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Brief Review of Literature: Two Cases of Unusual Recurrence of Anti-

Tuberculosis Drug Induced Hepatotoxicity in Children

Heda Melinda Nataprawira1, Ahmad Hafidz2
Department of Child Health Faculty of Medicine Universitas Padjadjaran, Dr. Hasan
Sadikin General Hospital, Bandung, West Java, Indonesia
Department of Child Health Faculty of Medicine Universitas Padjadjaran, Dr. Hasan
Sadikin General Hospital, Bandung, West Java, Indonesia

Corresponding Authors information:

Conflict of Interests
The authors declare that there is no conflict of interests regarding the publication of
this paper.

Background. New cases of Tuberculosis (TB) are increasing and most of them are in
developing countries. Anti-tuberculosis drug induced hepatotoxicity (ADIH) is one of
the adverse effect which causes increase of liver transaminases, bilirubin, icterus,
anorexia, nausea, and vomiting. Eventhough, British Thoracic Society (BTS) and the
American Thoracic Society (ATS) had guidelines for re-introduction regimes for
treating ADIH. However, there are no guidelines for treating ADIH children in terms
of efficacy and ease of administration and followup. ADIH is not so common in
children. It requires stopping all the potential hepatotoxic anti-tuberculosis drugs with
a systematic and regular monitoring of liver enzymes. Baseline liver function
assessment before starting therapy for TB and parent education by the treating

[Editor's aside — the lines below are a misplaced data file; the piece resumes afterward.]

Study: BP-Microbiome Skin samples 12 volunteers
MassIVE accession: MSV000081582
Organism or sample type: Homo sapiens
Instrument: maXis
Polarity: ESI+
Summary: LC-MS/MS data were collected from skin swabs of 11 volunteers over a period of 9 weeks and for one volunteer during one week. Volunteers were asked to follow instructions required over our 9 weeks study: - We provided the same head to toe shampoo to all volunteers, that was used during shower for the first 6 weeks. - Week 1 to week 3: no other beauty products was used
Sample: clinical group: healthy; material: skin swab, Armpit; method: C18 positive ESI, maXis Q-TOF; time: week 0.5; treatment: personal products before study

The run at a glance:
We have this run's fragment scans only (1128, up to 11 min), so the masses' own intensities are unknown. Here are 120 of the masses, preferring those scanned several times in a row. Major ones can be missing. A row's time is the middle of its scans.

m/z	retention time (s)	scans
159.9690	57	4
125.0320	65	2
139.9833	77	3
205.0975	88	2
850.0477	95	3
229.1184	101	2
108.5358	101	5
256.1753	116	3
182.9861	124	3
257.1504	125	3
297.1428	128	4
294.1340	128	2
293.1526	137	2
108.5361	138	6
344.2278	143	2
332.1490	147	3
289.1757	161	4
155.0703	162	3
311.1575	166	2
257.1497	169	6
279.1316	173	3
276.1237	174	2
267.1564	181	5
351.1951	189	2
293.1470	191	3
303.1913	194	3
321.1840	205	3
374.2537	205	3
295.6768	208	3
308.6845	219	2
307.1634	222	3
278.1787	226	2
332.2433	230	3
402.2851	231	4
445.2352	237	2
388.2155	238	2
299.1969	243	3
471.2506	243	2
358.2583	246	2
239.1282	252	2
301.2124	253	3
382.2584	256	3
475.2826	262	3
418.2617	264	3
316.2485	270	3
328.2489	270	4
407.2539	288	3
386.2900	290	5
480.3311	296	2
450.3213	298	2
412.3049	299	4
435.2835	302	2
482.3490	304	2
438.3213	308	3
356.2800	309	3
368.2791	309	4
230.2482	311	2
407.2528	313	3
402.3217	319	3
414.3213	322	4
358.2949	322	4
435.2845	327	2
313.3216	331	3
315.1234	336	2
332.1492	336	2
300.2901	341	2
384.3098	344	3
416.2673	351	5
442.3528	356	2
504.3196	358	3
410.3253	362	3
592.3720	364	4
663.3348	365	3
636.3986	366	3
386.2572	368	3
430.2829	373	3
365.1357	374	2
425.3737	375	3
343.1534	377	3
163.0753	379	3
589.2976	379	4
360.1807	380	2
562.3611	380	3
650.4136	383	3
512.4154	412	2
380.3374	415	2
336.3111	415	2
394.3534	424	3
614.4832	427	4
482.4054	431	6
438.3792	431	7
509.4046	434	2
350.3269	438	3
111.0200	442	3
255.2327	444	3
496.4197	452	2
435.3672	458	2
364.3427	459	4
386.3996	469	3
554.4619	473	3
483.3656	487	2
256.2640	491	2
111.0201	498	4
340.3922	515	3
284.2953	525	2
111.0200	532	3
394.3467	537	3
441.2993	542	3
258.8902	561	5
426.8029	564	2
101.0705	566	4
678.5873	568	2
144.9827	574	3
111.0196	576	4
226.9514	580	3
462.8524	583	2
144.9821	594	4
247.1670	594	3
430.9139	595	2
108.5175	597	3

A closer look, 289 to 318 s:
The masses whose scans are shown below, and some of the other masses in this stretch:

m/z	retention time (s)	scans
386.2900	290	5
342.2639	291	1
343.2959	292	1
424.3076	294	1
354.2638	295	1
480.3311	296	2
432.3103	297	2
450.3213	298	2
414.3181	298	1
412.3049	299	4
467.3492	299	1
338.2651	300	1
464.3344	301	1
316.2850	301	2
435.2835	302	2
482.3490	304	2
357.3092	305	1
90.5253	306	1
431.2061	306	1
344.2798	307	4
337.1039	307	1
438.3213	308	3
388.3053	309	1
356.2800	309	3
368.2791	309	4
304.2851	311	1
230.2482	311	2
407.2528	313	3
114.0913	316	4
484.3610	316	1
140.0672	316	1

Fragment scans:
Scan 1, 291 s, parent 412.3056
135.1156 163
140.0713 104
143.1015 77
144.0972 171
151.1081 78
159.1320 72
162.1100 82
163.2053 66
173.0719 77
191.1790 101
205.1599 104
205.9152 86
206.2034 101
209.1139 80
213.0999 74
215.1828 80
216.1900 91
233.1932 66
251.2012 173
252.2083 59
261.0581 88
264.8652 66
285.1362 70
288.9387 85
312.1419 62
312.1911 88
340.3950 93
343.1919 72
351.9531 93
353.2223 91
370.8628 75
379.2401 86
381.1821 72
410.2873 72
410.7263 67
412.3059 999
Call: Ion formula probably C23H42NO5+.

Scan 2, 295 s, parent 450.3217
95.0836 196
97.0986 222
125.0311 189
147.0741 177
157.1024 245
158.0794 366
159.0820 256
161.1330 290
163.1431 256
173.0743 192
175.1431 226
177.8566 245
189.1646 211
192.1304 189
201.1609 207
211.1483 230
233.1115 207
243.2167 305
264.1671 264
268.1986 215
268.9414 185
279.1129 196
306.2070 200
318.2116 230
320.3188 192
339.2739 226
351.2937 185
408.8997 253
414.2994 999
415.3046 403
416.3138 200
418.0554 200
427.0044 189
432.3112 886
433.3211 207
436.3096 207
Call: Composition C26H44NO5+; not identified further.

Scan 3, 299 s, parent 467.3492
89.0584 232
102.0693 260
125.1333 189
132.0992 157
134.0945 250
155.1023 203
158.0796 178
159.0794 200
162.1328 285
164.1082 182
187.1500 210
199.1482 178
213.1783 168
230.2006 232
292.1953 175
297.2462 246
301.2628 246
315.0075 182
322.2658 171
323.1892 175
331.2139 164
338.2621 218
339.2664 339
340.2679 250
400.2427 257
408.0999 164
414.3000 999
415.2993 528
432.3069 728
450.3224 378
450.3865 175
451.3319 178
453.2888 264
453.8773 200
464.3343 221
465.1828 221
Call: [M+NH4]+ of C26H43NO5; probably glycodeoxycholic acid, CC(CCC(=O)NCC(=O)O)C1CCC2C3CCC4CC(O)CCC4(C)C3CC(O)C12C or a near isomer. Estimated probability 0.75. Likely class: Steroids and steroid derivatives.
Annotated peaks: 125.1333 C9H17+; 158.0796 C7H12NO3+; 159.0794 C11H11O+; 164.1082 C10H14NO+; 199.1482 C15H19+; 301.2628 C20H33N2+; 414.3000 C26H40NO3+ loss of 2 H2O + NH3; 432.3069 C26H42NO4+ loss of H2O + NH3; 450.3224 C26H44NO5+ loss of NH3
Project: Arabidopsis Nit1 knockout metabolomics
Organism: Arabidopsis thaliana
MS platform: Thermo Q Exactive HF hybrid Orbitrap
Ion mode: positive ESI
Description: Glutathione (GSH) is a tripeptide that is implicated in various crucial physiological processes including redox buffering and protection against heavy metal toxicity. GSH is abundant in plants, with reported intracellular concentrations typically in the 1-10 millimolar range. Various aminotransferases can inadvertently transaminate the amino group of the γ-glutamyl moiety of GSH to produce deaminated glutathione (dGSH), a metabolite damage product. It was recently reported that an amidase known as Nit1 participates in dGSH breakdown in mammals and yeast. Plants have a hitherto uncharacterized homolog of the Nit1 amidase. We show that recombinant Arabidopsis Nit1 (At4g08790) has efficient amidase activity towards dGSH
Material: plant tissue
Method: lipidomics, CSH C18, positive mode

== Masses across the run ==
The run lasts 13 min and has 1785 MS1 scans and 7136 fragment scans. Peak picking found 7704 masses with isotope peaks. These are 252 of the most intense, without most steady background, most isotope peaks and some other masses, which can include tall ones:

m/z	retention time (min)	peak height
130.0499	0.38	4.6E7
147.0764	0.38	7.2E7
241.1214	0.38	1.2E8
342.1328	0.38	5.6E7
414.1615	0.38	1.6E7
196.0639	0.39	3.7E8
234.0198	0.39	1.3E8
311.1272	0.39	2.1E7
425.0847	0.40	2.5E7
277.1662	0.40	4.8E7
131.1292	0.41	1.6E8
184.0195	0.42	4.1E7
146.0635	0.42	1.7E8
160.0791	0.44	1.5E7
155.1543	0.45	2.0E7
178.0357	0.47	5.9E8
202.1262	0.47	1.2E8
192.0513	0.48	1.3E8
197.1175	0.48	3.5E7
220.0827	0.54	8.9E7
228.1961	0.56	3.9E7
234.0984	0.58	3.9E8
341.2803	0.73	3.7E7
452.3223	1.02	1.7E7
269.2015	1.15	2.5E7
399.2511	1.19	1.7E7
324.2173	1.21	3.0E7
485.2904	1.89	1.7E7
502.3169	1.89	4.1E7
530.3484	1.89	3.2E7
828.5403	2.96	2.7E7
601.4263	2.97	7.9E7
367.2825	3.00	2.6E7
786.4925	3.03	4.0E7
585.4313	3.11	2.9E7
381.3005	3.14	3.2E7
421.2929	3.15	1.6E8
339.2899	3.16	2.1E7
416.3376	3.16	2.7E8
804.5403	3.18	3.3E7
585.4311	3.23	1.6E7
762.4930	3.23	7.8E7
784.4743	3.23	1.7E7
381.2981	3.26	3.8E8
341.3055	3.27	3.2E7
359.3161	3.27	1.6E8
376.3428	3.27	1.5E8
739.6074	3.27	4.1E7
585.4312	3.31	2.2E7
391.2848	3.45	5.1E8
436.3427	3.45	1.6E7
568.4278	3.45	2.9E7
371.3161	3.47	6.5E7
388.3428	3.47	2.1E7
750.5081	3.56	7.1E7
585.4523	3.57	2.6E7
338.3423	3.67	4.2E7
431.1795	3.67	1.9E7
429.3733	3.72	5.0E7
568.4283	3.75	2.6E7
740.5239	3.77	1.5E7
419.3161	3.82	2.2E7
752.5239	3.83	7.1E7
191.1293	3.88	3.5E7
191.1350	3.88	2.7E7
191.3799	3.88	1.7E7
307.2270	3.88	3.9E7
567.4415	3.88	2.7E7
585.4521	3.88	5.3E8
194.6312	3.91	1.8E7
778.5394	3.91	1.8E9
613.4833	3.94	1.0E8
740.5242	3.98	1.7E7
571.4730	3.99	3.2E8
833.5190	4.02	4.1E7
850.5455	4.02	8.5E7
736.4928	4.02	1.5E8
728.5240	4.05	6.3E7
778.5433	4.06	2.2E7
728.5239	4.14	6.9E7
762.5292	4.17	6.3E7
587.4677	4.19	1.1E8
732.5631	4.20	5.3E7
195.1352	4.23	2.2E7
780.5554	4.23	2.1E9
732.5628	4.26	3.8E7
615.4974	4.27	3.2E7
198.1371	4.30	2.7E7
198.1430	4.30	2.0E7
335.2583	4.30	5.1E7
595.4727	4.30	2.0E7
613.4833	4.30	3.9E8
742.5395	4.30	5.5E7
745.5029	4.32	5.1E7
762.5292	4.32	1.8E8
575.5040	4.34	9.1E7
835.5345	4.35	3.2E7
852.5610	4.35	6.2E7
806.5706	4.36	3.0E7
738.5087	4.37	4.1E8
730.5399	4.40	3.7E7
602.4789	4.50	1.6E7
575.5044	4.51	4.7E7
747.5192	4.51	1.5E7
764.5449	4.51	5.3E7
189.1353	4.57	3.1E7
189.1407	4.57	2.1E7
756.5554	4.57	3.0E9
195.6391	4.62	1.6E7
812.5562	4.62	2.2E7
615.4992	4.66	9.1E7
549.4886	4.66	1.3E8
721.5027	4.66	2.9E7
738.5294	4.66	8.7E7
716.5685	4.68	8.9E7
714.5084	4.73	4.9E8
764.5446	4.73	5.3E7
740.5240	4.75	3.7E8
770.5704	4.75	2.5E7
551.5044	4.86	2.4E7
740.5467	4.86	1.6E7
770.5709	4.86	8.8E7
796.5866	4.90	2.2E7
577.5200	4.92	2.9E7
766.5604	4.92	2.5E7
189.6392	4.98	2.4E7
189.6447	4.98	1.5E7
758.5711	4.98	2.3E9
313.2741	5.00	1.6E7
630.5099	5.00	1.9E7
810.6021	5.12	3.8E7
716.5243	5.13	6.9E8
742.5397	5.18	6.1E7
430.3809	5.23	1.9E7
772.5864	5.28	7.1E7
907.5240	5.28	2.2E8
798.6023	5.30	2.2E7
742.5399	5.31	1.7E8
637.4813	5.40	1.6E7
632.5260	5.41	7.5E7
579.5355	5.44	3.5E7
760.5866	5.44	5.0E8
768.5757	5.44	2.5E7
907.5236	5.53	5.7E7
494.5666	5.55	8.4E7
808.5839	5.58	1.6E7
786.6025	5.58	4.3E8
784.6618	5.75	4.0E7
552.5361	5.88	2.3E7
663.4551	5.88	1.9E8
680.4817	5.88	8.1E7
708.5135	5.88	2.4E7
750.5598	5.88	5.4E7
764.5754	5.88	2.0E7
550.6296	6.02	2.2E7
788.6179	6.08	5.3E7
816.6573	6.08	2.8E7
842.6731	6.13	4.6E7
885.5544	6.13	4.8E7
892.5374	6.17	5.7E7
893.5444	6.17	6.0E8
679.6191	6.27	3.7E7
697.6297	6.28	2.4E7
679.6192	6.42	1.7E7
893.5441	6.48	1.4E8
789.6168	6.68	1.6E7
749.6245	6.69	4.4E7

pediatrician for early identification of features of clinical hepatitis in their children
will be useful in the appropriate management of these cases.

Case Report. Both cases are reccurence of ADIH and have received TB drug for
reintroduction for several months. TB therapy reintroduction consists of rifampicin
(RMP), isoniazid (INH). Laboratory finding found increased of total bilirubin and
liver function test. Hepatitis markers showed negative results. ADIH were managed
by modified ATS guideline by our institution. The treatment are differ from both
cases. One of them were stopped anti-tuberculosis drug and showed in good clinical
conditions, and the other were continuing one regime of anti-tuberculosis drug.

Conclusions. Diagnosis of ADIH is still clinical and of exclusion. The reintroduction

after ADIH is to be taken with care, and should be treated under supervision of a
qualified physician. There were no guidelines to treat ADIH in children. In the case of
confirmed moderate or severe drug-induced hepatotoxicity, treatment should be
interrupted and reintroduced after the hepatotoxicity has resolved.